Students, journalists, and academics might be able to find an answer to these questions inside the pages of After American Studies. If one decides to focus on the discussion of language alone, then “in order to partake in the public matters of the US political body,” argues Herlihy-Mera, “a newcomer must first conform his or her lifestyle and cultural action to the cultural prescriptions of the political body; renounce any affiliation with another society; demonstrate proficiency in the imperial language (English); [and] indicate knowledge of what the political body claims are important historical and cultural events” (117). For in order to belong as a citizen of the political body, the distinction must be made between those who enjoy full citizenship and have a right to have rights and those who are their antithesis: the foreigners, those who speak languages-other-than-English and who have different traditions, cultures, and values. The first problem with this idea, the reader must have noticed by now, is that if the foreigner is one who has different values and cultures, then we, the citizens of the political body, must share between each other something that makes us different from the others: a common set of values.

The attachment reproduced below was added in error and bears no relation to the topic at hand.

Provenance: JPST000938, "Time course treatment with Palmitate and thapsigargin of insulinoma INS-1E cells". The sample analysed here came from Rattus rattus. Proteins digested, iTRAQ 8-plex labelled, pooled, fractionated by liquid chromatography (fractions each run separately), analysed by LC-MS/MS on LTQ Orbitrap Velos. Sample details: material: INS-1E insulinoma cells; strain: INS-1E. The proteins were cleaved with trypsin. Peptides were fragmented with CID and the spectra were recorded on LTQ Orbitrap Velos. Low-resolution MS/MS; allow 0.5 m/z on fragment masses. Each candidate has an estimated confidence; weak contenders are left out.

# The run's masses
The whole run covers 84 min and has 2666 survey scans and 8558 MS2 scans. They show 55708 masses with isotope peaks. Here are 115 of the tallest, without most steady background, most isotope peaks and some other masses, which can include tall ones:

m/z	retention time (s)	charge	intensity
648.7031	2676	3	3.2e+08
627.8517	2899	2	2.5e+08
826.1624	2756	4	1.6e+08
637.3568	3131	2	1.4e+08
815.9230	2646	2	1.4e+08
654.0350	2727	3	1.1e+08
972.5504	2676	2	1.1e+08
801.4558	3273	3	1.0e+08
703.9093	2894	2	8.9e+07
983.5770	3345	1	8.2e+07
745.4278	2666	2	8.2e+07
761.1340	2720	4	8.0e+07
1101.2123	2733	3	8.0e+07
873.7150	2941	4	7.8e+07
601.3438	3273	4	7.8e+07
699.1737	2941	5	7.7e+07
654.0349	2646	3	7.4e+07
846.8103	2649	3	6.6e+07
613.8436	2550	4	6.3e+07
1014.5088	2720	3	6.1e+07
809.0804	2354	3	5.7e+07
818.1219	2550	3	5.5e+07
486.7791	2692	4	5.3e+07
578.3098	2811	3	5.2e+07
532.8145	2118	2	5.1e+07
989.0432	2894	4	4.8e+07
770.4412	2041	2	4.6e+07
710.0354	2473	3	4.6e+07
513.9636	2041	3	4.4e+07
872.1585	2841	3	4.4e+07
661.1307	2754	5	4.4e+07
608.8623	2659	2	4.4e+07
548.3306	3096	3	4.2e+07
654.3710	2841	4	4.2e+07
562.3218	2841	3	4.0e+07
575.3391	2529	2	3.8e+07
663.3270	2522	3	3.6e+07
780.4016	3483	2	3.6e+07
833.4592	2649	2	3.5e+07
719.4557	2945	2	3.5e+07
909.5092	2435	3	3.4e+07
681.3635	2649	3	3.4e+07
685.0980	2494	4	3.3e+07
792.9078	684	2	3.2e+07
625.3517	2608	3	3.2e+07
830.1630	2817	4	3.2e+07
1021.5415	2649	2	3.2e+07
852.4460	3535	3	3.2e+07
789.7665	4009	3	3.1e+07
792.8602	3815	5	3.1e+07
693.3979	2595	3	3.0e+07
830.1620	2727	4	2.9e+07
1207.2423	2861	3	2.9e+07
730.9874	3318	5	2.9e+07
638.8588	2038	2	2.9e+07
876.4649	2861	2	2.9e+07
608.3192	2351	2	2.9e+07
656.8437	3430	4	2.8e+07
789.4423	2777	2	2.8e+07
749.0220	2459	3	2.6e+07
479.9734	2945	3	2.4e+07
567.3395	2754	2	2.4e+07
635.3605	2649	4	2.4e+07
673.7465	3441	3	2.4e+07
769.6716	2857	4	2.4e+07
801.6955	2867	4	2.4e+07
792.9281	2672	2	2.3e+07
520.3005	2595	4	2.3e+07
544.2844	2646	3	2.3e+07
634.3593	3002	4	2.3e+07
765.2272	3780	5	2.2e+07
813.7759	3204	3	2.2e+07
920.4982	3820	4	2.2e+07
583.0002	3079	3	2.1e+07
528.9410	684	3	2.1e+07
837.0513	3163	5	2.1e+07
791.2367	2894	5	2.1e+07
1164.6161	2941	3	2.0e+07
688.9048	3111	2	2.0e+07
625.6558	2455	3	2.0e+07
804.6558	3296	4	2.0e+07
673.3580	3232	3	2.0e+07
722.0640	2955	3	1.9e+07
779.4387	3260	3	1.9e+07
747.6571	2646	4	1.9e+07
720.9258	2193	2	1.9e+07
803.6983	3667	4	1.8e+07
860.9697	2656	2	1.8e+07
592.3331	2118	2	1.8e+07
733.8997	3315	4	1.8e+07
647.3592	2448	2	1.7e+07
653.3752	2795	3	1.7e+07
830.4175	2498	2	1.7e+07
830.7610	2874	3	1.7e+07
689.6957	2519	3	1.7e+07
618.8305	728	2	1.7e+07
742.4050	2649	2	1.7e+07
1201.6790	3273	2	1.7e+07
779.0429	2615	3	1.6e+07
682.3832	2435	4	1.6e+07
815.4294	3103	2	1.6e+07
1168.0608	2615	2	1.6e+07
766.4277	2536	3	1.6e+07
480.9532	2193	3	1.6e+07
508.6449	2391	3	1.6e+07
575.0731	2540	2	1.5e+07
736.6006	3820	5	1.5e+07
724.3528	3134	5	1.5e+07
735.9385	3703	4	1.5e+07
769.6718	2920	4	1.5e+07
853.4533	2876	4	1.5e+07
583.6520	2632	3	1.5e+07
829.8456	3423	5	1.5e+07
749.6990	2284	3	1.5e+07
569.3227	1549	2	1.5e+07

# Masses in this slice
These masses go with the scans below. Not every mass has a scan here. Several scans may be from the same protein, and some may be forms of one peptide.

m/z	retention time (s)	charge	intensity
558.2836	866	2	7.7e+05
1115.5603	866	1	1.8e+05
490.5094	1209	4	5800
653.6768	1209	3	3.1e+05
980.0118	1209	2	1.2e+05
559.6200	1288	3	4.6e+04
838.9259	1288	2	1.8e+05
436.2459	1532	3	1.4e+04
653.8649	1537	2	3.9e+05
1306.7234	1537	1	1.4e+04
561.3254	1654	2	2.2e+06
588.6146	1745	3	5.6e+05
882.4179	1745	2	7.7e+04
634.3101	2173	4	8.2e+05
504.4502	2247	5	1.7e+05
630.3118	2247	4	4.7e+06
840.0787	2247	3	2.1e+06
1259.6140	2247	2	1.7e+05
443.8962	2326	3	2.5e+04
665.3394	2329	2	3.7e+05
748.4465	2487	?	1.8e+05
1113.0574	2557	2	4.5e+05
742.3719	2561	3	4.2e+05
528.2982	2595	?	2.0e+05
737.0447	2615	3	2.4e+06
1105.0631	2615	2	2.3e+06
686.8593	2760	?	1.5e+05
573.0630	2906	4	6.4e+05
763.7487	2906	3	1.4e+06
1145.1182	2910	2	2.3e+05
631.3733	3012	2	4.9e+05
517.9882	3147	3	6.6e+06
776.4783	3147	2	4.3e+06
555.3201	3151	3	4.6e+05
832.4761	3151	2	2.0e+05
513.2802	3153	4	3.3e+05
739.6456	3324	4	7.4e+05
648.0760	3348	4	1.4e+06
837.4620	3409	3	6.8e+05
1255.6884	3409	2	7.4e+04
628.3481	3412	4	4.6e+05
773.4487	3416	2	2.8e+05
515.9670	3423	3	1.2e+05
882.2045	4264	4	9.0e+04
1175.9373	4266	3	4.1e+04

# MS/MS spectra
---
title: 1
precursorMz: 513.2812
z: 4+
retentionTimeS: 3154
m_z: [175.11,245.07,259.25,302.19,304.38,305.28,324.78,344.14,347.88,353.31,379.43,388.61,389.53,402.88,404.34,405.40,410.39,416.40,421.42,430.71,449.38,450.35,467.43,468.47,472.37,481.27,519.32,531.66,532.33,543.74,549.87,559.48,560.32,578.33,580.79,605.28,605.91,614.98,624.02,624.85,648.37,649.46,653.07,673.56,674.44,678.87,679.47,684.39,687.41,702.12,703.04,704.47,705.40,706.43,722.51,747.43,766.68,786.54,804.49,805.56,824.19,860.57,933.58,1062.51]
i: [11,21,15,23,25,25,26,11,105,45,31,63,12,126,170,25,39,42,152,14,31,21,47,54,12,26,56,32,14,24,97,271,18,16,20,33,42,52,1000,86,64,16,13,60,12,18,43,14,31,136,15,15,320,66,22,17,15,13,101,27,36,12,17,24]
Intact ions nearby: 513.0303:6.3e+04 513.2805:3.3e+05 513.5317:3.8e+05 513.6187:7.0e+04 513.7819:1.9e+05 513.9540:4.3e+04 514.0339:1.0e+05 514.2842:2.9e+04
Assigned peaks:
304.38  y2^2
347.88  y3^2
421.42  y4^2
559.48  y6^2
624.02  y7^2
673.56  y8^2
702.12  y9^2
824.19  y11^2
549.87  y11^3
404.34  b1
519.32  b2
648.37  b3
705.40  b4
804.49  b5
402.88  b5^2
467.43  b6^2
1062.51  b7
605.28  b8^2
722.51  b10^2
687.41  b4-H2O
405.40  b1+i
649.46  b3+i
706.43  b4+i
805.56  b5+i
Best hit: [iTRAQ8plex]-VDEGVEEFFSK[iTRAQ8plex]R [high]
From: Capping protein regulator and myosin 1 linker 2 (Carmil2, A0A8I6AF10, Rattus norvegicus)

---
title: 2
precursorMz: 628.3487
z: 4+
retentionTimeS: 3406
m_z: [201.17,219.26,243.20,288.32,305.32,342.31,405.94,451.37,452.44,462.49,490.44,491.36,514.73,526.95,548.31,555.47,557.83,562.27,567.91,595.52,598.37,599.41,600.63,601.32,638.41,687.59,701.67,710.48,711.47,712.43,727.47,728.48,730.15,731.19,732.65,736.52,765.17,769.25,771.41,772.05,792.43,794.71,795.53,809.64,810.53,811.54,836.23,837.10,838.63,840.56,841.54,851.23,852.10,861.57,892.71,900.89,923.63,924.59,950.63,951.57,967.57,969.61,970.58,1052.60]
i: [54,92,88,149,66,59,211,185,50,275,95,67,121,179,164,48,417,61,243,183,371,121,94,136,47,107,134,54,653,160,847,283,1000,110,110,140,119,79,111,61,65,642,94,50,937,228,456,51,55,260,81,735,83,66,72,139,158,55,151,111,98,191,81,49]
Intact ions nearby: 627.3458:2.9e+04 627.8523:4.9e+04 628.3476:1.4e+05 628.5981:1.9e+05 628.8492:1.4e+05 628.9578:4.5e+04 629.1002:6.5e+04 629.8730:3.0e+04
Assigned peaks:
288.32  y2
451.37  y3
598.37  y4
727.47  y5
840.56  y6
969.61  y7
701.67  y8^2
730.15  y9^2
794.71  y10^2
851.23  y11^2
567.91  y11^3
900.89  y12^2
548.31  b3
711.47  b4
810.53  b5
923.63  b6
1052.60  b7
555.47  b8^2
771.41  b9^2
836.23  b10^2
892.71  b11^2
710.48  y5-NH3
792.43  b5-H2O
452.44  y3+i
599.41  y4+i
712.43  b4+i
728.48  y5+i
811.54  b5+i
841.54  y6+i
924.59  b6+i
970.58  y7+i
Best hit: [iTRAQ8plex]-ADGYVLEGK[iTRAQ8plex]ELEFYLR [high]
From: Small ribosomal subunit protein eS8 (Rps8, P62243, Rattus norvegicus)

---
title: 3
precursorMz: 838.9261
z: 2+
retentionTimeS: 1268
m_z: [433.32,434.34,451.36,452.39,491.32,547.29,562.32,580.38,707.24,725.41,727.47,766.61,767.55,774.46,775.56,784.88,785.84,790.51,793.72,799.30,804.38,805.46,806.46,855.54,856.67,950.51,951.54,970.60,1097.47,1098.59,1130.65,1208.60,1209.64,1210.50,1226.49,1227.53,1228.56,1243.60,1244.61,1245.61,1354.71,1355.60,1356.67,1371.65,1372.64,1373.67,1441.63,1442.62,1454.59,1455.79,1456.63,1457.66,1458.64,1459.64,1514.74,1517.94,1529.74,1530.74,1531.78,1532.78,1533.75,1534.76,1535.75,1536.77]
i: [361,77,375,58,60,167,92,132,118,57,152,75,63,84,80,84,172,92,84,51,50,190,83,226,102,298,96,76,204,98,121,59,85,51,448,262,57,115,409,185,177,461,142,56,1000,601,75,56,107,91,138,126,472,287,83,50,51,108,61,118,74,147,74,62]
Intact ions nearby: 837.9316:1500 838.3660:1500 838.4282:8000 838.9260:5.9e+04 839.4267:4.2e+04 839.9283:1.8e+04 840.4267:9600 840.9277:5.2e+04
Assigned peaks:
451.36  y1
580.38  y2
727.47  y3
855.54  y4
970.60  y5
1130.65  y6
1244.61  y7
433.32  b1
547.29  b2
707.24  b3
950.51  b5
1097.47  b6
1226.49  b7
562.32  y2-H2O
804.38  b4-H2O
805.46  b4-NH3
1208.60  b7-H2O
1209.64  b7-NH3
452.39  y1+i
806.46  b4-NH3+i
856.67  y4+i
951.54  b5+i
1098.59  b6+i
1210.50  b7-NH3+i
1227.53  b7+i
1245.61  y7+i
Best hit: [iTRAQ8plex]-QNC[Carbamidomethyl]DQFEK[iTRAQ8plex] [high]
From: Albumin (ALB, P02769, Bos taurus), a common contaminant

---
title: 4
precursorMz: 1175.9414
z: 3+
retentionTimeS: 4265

In his book, Herlihy-Mera offers a critical perspective on national and transnational approaches to community and patriation, which the author understands as the continuous process of building collective identity spheres that would later express multifaceted sorts of patriotism. It challenges transnational readings that understand identity merely as a consequence of external material structures under which individuals simply coexist and develop. Instead, After American Studies invites the reader to observe the cultural narratives that influence the construction of place-making by the use of symbols and languages supposedly representative of a political body and the people who reside in those spaces.